Filed under: Baking, Cakes | Tags: chocolate, green peas, pesto, sandwich cake, sea buckthorn, sun dried tomato
Even more than sunny spring days, I enjoy those overcast days with a slowly drizzling spring rain. Does it mean that I have a plants’ soul?
The Finnish year – cycle is structured between the two inactive seasons: the winter and the summer. After the long, dark lull of the winter the spring is a rushed burst of energy: in just a few short weeks the nature is turned from bare potential to a full blooming fertile beauty. Each week you hear a new migrant bird, and the amount of light increases day by day, until the darkness is just a memory, easily forgotten. And then you reach summer, the lovely, lazy season of free time, when nothing much happens, and the greatest newsline is a trout – bitten toe.
For a delicate mind spring can be depressing too, since it sets you face to face with the inevitability of all life: whether you catch the big rolling wheel or not, life will go on, with or without you. Spring is usually rich with deadlines, whether at work or full moons for planting things or enjoying the newly reborn nature. The elder will bloom only a day (did you collect the flowers for a juice? ) and the sprouting wild vegetables will turn bitter in couple of weeks (did you make the pesto?). The spring rolls on, and meanwhile you might struggle with a pollen allergy, unfixed bike and the continuous daylight that doesn’t let you sleep, and as the only thought have the idea of the summer holiday somewhere ahead, if you just manage a little bit longer.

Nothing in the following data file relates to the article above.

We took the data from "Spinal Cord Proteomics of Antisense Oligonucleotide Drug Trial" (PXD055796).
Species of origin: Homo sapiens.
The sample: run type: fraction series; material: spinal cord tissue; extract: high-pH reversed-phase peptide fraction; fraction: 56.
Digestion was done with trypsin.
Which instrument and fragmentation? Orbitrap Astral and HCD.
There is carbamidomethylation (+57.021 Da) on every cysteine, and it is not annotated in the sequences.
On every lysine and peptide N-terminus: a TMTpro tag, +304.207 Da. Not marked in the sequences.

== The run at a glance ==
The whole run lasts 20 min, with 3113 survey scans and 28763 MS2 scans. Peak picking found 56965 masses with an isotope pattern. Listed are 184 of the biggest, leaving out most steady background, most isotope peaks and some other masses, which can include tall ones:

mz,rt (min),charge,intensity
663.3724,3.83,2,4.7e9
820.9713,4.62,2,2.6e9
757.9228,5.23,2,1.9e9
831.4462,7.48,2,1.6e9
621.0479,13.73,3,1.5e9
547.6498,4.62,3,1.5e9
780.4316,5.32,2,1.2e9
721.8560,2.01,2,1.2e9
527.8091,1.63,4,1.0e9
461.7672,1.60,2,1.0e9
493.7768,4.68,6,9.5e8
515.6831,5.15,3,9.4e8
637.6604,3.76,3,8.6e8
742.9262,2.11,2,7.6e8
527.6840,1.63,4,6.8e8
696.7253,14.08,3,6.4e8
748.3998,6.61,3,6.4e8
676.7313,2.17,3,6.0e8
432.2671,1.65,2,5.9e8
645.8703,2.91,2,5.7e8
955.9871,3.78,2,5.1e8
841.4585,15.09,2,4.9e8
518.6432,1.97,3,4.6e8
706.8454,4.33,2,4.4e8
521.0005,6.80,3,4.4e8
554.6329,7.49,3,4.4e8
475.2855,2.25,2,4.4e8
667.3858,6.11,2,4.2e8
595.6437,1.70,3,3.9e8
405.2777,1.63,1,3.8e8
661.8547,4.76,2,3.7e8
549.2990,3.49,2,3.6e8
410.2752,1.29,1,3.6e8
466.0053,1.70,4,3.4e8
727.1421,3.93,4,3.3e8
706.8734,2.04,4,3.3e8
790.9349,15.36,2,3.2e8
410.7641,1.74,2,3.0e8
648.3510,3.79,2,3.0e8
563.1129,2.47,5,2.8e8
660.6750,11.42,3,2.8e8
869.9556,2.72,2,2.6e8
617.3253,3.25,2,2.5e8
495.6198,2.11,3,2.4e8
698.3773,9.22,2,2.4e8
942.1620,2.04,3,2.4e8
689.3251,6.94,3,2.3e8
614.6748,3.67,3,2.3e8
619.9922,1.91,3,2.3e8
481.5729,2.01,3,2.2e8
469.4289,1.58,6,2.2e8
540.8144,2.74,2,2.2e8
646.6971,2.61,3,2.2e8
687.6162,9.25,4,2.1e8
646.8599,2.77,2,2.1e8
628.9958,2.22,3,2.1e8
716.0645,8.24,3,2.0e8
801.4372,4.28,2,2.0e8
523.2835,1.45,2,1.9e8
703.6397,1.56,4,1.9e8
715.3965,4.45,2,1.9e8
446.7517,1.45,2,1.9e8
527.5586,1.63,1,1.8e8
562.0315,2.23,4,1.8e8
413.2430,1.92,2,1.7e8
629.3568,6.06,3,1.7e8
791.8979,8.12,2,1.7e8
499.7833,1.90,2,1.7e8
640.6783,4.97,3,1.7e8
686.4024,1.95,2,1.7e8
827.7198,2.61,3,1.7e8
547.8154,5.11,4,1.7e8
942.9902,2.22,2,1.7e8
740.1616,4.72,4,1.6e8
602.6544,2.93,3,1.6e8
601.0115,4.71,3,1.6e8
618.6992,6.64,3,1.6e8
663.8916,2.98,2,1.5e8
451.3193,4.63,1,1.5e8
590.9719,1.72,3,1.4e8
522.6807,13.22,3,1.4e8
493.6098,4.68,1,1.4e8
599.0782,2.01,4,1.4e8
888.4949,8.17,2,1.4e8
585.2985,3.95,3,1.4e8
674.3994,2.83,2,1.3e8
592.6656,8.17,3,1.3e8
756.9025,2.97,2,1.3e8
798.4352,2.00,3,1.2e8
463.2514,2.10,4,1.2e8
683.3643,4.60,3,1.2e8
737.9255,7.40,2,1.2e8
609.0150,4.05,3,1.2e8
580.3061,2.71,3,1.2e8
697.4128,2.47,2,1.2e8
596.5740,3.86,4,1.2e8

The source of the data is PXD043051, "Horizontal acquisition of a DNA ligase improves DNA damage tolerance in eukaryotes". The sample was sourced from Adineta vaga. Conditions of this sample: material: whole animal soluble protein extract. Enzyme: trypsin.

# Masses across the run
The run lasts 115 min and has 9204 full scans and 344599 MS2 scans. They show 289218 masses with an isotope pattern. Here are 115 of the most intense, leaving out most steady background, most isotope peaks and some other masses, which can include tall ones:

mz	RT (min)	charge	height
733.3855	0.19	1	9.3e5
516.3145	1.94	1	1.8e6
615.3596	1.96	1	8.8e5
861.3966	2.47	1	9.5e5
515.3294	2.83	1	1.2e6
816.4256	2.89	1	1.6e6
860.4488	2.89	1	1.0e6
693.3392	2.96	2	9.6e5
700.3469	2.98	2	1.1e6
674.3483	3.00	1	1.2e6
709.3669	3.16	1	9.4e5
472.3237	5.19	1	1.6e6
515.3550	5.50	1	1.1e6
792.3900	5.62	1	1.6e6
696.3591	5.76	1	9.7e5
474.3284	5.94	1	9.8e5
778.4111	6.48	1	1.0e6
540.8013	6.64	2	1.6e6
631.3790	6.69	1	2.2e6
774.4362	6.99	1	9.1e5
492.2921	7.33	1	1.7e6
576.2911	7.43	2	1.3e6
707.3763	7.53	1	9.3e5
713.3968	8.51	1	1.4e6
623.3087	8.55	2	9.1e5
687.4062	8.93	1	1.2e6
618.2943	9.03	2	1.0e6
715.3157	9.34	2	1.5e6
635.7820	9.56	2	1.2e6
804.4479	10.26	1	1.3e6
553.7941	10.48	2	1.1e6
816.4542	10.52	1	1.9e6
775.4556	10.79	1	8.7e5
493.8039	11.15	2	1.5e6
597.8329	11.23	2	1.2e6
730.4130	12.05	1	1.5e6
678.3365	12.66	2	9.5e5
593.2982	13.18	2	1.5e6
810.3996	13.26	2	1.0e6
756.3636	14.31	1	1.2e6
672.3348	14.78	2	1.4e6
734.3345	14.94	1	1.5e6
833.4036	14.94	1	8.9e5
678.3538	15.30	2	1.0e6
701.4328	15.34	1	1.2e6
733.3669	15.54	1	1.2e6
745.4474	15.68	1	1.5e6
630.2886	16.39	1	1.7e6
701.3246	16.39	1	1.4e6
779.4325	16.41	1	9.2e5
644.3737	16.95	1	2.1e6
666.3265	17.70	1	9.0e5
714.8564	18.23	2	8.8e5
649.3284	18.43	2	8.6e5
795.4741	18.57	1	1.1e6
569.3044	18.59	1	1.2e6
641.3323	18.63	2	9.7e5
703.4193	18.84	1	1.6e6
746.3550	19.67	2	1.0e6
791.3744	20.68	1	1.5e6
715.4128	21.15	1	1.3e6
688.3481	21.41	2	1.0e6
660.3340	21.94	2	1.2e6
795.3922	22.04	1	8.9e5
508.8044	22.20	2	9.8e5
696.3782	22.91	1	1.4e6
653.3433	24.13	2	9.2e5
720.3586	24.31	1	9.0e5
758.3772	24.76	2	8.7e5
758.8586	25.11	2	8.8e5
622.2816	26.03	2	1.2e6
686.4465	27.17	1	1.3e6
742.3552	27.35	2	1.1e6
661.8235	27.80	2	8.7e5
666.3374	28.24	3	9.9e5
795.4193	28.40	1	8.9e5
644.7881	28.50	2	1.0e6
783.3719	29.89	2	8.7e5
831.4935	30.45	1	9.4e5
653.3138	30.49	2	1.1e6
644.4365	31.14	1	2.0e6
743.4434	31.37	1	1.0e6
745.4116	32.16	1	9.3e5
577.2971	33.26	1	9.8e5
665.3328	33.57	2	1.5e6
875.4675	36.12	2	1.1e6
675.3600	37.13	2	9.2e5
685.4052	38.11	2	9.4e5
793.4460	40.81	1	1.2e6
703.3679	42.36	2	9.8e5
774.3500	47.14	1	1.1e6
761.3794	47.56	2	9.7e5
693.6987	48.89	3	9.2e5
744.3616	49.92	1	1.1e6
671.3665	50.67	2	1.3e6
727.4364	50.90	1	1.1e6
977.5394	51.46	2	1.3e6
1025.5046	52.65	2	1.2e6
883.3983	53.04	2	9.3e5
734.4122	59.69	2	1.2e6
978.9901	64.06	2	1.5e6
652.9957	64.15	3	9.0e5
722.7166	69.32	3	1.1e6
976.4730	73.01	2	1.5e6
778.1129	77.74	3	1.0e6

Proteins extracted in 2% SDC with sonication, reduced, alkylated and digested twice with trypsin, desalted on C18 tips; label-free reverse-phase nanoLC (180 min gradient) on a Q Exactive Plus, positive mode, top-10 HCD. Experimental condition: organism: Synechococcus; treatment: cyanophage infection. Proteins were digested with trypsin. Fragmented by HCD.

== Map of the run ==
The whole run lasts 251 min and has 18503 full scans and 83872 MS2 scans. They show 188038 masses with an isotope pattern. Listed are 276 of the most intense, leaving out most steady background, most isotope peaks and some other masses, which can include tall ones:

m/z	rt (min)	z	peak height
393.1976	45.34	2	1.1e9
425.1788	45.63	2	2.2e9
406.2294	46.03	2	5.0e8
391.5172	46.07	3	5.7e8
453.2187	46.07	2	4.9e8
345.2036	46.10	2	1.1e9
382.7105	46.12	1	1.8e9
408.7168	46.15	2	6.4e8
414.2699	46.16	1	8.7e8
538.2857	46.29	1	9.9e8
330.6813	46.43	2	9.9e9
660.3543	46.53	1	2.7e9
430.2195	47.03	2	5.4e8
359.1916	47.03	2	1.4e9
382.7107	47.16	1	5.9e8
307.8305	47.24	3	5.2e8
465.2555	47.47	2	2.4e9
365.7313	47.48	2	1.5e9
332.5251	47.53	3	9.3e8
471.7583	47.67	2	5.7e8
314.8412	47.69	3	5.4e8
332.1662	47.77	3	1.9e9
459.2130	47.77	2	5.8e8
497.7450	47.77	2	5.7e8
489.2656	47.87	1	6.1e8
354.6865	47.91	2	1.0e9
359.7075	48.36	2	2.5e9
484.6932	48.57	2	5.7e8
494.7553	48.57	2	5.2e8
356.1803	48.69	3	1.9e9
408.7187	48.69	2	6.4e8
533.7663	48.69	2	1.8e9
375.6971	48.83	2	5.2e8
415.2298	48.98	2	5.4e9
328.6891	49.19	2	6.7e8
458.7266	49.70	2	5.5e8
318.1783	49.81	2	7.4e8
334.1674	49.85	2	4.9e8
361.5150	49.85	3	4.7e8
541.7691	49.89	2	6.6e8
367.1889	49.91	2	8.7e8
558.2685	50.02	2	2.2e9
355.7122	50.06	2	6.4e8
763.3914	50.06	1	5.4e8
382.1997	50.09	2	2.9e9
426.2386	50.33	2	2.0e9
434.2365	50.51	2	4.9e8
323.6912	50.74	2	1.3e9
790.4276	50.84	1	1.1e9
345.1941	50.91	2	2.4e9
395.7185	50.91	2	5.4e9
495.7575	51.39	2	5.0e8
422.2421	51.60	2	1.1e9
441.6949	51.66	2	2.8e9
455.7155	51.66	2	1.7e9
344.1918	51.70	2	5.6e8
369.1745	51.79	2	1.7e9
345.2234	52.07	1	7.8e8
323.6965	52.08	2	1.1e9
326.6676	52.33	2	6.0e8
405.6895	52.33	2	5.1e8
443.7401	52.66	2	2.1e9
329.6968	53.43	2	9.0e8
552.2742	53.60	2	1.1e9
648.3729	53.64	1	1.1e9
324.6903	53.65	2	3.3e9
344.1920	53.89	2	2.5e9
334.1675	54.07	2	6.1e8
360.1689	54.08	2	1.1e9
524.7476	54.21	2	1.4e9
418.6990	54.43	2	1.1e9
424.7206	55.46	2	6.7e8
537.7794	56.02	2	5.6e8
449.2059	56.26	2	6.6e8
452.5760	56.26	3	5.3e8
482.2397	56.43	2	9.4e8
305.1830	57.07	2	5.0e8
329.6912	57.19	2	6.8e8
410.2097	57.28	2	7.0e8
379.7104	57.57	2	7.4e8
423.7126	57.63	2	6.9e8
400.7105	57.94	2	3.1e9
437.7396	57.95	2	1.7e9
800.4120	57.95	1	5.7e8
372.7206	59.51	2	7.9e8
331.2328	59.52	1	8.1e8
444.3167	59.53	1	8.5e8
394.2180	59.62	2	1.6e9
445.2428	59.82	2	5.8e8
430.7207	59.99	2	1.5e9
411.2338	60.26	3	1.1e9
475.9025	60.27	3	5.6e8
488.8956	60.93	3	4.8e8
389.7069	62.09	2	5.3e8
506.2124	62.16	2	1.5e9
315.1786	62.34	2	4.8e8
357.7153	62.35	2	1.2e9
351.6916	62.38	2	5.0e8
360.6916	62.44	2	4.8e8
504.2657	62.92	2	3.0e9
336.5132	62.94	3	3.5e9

Green Sandwich Cake
Springtime is also time of festivities of all sorts, and the Finnish traditional delicacy for a graduation party or other family festivity is a sandwich cake, which is a savoury cake made of a bread loaf (!). My friends insisted on having one at their house – warming party.
What happened was that on the Eve of First of May, which is a night of great many parties in Finland, I emptied my handbag on my doorstep at 3 am and figured that I’d left my keys inside. The cake was supposed to be ready the following day. I ended up spending the night elsewhere, and in the morning found a big kitchen full of jamming, singing and guitar – playing people. And even if the brunch was rather meagre, only one third of a shop bought pound cake, the music was such soul food that I just couldn’t leave the soaring voices and harmonies of the morning of First of May. So in the end the sandwich cake was assembled of things that I found in my cupboard, in a haste. But everyone loved it.
a loaf of bread, and 5 dl oat milk.
Green Pea Paste – for Icing
250 frozen green peas
1 tl grated horse radish